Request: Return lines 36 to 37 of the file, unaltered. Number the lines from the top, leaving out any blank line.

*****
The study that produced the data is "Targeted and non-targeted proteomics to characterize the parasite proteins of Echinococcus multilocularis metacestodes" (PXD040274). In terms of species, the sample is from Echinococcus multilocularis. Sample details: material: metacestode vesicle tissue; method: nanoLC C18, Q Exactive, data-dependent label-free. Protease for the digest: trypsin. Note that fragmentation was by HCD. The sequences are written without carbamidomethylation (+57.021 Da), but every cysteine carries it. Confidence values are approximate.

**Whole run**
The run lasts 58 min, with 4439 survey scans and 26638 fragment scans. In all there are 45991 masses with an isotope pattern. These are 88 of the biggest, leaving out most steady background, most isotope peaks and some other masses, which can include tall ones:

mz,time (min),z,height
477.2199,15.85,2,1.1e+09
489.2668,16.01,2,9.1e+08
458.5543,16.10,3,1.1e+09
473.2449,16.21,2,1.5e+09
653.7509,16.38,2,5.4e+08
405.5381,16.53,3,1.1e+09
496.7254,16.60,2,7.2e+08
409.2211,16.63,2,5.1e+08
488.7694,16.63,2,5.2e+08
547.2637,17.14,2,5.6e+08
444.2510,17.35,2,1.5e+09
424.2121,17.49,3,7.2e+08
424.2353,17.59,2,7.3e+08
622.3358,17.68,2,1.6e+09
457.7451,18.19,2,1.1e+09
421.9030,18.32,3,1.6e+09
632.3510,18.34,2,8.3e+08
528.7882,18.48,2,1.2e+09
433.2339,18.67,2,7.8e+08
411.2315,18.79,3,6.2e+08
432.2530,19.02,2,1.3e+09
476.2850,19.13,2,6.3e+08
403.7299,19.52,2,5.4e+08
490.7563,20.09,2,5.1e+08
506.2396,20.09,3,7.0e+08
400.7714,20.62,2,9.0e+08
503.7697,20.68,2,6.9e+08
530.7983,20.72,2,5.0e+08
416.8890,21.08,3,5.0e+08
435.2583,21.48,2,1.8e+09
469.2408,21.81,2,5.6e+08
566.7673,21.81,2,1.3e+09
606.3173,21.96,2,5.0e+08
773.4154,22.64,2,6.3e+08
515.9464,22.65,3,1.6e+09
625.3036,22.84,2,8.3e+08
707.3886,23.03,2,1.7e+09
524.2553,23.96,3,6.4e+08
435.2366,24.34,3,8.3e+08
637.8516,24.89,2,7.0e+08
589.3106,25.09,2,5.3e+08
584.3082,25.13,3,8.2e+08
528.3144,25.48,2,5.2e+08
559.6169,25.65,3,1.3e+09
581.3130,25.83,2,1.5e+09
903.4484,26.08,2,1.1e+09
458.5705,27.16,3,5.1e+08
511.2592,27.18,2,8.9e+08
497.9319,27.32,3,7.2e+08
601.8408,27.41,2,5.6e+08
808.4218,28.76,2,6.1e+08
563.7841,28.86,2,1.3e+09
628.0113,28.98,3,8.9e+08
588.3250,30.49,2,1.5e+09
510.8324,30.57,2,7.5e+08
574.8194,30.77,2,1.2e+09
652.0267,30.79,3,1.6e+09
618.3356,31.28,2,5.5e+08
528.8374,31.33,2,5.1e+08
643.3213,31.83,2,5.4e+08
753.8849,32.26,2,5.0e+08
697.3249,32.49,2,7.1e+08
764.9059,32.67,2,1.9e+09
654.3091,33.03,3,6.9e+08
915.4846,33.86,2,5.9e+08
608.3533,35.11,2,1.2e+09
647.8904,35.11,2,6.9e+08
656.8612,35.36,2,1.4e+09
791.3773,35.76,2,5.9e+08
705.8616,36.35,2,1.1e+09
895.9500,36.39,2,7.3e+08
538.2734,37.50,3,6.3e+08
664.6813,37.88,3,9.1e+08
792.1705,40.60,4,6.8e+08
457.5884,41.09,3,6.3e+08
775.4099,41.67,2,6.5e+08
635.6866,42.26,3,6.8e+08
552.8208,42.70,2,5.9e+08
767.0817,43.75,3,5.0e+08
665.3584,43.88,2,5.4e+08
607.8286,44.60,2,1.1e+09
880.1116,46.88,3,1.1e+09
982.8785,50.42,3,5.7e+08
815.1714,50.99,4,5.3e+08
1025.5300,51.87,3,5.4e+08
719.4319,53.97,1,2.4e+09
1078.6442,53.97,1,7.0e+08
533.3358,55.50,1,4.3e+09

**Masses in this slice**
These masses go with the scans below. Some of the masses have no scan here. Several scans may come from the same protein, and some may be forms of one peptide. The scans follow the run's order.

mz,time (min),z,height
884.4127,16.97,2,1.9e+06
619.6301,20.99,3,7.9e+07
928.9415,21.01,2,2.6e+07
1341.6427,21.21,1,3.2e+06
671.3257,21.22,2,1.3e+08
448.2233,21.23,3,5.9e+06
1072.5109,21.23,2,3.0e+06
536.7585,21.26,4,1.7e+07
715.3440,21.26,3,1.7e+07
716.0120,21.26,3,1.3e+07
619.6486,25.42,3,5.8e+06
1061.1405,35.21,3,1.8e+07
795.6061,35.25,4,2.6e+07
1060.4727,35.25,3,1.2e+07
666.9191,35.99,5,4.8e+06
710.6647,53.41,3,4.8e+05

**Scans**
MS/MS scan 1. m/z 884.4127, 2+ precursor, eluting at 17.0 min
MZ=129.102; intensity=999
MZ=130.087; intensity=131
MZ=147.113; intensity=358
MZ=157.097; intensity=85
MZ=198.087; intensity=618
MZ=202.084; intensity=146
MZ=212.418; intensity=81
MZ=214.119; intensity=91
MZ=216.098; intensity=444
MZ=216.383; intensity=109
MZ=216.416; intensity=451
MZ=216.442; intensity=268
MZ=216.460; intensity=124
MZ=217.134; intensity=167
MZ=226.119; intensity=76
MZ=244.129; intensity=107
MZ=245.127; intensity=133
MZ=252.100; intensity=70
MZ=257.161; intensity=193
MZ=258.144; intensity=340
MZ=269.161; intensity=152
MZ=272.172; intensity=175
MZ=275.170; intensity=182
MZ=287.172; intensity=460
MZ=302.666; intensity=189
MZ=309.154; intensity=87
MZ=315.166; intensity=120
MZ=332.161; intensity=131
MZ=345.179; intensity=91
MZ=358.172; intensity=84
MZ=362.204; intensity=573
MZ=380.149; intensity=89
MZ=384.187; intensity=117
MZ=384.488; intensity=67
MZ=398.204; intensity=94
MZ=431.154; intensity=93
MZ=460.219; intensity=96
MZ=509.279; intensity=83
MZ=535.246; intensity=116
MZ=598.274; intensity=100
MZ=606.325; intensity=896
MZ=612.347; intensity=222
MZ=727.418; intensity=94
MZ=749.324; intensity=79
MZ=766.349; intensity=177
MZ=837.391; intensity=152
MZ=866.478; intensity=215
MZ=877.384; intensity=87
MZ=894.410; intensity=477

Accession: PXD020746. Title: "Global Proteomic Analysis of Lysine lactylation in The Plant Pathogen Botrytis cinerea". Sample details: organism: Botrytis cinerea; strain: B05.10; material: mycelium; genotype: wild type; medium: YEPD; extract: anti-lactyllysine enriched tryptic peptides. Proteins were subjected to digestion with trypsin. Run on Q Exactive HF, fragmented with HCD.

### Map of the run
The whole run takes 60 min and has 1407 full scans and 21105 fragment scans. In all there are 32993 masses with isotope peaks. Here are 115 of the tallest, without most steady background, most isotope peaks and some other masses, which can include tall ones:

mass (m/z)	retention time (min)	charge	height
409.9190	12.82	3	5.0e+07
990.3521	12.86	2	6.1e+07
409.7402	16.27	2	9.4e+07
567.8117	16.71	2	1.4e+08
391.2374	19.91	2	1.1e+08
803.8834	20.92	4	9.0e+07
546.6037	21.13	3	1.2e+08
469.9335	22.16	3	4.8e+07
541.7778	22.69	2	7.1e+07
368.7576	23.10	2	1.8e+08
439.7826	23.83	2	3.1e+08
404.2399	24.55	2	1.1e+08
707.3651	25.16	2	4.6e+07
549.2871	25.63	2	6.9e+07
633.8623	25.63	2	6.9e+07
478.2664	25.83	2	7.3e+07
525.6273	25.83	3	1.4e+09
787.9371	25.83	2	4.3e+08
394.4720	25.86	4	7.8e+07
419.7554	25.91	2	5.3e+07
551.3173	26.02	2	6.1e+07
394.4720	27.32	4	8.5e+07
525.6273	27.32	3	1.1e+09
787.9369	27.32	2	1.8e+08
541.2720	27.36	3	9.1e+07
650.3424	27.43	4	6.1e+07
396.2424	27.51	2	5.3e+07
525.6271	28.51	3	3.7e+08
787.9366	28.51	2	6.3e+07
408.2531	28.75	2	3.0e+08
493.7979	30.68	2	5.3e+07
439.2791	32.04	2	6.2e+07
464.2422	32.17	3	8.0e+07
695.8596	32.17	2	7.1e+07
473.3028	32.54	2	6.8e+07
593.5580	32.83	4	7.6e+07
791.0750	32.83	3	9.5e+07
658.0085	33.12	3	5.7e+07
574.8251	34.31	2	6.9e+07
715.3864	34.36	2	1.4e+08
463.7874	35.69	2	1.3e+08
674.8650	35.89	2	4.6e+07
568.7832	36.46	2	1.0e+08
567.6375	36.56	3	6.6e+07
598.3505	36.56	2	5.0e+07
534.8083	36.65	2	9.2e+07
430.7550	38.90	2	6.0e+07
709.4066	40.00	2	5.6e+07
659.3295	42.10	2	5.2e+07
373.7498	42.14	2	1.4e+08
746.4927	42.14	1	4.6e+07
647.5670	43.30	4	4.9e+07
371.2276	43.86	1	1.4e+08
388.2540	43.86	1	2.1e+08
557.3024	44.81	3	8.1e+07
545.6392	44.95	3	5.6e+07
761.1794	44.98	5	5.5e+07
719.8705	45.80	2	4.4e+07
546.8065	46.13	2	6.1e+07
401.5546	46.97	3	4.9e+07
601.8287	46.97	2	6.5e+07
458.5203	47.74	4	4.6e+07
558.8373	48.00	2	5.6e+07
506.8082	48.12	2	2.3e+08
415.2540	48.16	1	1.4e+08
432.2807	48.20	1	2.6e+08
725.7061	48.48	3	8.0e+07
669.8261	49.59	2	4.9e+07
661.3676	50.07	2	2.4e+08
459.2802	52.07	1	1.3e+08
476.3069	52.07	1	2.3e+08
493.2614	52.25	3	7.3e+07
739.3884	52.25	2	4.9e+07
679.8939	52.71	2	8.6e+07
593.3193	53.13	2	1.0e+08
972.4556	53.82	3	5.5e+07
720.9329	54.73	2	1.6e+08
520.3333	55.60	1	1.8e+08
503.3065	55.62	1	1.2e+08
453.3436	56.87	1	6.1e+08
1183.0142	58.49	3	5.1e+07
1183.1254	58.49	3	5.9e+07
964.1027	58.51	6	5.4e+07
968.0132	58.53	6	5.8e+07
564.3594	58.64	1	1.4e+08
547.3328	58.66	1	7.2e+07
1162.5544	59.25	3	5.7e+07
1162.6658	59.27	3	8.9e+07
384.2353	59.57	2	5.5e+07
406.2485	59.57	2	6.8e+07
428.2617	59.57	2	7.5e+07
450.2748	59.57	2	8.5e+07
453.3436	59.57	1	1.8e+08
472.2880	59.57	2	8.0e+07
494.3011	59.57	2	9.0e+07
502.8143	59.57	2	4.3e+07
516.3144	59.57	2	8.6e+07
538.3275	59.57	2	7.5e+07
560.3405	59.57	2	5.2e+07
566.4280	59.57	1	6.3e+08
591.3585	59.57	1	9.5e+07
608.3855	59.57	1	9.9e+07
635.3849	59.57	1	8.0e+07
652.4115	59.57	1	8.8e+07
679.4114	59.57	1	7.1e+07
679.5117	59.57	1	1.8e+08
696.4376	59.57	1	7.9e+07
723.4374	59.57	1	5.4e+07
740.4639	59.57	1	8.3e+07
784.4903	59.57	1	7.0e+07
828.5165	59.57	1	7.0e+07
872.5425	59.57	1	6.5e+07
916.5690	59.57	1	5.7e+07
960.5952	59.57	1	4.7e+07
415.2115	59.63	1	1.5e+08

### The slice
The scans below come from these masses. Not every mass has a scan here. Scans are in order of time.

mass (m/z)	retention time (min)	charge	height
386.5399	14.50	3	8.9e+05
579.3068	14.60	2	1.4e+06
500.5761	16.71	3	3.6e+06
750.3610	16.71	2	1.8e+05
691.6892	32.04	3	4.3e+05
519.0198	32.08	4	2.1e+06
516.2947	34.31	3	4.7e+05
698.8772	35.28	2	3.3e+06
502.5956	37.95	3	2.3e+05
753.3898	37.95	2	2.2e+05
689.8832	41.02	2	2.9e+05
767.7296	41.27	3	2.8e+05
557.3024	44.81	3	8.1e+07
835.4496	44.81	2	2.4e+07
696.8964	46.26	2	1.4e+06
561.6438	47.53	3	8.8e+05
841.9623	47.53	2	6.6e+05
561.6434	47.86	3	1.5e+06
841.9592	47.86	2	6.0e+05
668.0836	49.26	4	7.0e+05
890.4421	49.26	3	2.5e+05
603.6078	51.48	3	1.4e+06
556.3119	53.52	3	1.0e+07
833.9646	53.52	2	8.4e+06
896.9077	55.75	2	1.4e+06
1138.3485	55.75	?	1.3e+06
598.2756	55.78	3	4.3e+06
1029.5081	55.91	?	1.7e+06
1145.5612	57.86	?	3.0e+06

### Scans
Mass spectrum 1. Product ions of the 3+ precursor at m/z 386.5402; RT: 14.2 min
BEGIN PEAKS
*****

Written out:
566.7673,21.81,2,1.3e+09
606.3173,21.96,2,5.0e+08